Connecting to a WPA or WPA2 network is a fairly straightforward process in Windows 10. The system automatically detects all available wireless networks in the vicinity. The user simply has to select the network from the list and provide the security key (Wi-Fi password) when prompted.

To check your current security protocol, go to the Taskbar and click the Wi-Fi Connection icon. Go to the Wi-Fi details found in Properties. Security Type is displayed prominently there.

WPA3 — The future

The next generation of wireless security is yet to reach widespread implementation. It aims to reduce the reliance on user-set passwords for security, which is a thing in WPA2 — the system is only secure if you use a 16-digit complex password.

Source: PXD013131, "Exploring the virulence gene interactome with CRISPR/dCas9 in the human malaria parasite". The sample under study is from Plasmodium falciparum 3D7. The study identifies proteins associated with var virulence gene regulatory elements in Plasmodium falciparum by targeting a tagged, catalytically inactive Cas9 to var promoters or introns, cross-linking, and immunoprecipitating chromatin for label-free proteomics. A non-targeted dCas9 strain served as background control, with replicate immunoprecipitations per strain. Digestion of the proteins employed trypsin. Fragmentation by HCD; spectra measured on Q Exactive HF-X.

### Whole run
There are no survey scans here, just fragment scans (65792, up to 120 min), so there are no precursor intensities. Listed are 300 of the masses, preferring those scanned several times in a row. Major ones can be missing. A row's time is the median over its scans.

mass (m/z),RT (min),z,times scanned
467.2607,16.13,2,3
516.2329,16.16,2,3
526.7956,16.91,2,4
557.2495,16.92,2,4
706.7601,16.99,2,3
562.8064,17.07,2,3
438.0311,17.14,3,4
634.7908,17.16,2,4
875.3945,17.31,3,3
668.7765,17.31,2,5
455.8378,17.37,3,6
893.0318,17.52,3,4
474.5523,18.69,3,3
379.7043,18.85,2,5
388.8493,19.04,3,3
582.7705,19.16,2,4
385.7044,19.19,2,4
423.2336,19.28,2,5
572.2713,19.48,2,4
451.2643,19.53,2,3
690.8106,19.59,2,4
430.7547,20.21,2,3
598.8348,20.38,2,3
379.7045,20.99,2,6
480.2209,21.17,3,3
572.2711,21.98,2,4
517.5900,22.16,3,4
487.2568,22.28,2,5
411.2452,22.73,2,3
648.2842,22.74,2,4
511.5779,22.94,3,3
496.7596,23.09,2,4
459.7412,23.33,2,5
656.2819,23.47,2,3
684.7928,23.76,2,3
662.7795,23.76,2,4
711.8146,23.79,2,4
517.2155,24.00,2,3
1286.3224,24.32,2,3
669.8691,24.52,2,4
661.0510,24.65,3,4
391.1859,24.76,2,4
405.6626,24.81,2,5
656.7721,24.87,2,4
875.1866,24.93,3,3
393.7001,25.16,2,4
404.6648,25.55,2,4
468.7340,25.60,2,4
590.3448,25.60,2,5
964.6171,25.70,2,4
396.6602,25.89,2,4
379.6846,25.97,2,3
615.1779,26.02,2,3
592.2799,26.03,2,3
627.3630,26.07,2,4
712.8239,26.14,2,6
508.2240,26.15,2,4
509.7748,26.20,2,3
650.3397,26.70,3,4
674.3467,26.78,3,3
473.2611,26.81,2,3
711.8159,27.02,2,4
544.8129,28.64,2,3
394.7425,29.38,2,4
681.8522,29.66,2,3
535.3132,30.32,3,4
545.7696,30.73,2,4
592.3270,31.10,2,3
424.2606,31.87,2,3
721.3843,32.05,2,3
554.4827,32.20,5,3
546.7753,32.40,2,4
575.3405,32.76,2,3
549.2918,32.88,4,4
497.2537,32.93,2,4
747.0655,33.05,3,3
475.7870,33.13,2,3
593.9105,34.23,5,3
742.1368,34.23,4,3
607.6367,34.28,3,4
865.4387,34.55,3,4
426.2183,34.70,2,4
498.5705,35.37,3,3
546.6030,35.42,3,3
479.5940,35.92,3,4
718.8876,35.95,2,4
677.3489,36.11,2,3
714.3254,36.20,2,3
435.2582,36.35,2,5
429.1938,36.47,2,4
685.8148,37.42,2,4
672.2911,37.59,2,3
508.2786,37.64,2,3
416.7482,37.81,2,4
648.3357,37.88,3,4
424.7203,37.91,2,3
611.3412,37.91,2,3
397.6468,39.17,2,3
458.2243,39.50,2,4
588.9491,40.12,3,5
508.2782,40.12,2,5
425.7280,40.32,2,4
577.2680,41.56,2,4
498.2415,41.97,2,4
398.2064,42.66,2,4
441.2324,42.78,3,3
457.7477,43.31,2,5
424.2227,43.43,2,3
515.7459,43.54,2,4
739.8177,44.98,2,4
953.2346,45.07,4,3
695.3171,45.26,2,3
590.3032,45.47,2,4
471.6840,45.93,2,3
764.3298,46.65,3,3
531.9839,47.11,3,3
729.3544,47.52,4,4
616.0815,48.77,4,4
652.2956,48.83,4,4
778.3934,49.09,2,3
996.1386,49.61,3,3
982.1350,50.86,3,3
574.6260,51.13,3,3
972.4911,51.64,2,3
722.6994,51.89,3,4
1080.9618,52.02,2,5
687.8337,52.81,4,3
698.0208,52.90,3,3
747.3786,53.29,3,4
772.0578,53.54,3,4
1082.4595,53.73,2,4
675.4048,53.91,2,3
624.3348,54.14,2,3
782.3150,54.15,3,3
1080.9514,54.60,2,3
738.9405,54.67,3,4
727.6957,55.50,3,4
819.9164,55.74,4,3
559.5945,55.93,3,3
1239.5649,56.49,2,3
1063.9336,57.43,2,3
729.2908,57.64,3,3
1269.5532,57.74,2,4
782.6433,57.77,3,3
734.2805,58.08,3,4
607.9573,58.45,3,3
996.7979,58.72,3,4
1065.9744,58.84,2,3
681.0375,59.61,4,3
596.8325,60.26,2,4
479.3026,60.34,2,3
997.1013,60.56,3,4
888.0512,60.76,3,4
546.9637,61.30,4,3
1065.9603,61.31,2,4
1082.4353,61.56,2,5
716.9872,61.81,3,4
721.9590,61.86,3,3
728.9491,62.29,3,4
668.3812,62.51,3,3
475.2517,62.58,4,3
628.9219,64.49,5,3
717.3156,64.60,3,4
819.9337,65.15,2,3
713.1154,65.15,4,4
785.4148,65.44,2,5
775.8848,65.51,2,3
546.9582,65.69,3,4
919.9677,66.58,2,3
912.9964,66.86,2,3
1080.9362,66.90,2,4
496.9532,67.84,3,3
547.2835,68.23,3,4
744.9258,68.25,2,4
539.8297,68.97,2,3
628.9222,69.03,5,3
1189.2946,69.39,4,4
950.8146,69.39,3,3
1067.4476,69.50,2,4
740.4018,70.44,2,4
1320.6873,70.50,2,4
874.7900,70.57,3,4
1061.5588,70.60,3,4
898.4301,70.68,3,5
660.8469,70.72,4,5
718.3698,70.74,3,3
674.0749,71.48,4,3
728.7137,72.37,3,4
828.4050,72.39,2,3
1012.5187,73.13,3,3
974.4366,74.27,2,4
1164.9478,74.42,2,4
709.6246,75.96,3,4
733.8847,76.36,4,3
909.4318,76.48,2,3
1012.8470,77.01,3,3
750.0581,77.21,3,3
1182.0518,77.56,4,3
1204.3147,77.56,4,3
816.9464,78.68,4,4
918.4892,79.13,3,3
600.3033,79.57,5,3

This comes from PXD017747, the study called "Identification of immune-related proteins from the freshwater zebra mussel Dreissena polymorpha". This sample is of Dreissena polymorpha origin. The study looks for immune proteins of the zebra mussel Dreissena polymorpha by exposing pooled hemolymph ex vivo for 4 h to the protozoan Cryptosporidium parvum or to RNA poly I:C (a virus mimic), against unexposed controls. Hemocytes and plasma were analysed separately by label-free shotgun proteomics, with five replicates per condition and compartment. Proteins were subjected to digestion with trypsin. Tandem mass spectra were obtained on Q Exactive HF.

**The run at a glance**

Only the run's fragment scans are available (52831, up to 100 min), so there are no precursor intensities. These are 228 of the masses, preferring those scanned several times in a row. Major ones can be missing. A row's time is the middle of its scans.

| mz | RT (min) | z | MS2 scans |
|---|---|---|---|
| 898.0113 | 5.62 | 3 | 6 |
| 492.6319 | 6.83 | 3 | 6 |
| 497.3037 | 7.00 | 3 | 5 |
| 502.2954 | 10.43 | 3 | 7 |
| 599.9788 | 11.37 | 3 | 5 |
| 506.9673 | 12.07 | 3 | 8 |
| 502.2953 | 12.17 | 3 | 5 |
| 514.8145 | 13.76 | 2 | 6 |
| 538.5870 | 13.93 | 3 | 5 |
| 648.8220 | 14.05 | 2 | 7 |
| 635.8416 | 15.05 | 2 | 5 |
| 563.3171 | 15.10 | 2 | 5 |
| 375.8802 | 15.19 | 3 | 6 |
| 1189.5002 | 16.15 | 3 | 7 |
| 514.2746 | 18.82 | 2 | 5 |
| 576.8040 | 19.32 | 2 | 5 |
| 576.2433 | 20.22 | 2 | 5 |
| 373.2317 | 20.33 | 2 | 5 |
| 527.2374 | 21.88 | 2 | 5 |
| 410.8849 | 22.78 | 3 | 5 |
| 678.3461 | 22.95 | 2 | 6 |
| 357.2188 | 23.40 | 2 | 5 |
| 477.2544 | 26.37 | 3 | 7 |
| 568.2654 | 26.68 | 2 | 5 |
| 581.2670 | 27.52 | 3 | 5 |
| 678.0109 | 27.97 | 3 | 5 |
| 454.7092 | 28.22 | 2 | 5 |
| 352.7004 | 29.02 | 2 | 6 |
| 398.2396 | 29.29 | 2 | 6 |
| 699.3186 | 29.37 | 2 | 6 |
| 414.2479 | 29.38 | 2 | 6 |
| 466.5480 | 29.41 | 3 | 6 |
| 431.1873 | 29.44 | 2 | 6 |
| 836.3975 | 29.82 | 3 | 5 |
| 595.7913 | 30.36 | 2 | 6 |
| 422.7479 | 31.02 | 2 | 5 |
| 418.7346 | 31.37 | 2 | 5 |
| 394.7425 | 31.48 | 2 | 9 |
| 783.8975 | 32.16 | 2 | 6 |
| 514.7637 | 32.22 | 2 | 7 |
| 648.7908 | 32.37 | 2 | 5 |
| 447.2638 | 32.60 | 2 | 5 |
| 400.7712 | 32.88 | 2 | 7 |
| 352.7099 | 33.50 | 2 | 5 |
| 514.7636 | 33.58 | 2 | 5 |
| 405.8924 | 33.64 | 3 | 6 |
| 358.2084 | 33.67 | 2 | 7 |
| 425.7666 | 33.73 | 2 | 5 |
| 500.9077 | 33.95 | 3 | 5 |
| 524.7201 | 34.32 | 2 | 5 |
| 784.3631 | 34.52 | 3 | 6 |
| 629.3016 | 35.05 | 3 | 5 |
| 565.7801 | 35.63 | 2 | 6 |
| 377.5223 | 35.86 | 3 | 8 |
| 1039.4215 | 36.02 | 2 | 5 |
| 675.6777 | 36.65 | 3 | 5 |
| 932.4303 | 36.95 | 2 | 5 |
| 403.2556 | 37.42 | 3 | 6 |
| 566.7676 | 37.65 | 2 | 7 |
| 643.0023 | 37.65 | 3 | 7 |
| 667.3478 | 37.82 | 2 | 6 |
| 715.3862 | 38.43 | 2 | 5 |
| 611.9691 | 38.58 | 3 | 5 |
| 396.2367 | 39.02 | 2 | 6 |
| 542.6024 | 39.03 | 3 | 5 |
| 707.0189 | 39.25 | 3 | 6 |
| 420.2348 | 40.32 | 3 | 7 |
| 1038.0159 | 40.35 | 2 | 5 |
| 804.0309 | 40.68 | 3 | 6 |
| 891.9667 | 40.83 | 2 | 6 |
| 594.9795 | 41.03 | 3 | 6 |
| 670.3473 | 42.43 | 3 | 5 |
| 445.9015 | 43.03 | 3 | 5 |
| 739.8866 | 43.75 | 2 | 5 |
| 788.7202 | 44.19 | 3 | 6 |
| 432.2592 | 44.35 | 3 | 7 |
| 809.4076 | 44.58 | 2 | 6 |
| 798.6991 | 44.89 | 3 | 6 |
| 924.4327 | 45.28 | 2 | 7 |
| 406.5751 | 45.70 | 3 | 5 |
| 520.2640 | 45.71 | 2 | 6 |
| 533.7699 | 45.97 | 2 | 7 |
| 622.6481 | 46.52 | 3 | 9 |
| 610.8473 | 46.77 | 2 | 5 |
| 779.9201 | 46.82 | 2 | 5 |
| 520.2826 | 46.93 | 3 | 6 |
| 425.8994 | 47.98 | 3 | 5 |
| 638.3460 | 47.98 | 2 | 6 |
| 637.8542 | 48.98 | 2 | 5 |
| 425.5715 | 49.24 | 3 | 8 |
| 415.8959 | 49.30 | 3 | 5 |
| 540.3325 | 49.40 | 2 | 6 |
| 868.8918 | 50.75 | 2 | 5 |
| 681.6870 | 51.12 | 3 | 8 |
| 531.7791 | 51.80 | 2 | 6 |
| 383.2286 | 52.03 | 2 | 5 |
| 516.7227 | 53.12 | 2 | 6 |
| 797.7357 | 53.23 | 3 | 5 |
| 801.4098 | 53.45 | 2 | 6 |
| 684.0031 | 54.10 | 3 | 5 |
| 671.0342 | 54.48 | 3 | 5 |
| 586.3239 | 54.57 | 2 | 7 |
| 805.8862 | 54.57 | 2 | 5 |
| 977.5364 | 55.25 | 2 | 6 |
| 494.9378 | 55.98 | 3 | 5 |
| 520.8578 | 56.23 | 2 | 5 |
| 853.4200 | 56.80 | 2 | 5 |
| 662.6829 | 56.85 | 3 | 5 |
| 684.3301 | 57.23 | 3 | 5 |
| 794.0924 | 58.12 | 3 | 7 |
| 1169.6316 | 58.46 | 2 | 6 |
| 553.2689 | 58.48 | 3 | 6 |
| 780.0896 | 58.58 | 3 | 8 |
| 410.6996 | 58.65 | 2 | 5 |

In WPA3, this is no longer a necessity, as it uses a new protocol for key exchange called Simultaneous Authentication of Equals. As it reduces the reliance on hash string databases, attackers have to directly interact with the router/access point to crack the password.

Even if the security key is compromised, the protocol does not allow access to historic data transmitted through the network. WPA3 is also expected to make public or open wireless networks even more secure.

Different ways to connect to secure wireless networks

In Windows 10, users have multiple choices when it comes to connecting their PCs to a nearby secure Wi-Fi network. At least four options exist, with varying levels of convenience and complexity. They include:


The most straightforward option is using the taskbar. The wireless icon is usually located in the right corner. Clicking it displays a list of available connections. Select the appropriate network and provide the authentication key to connect.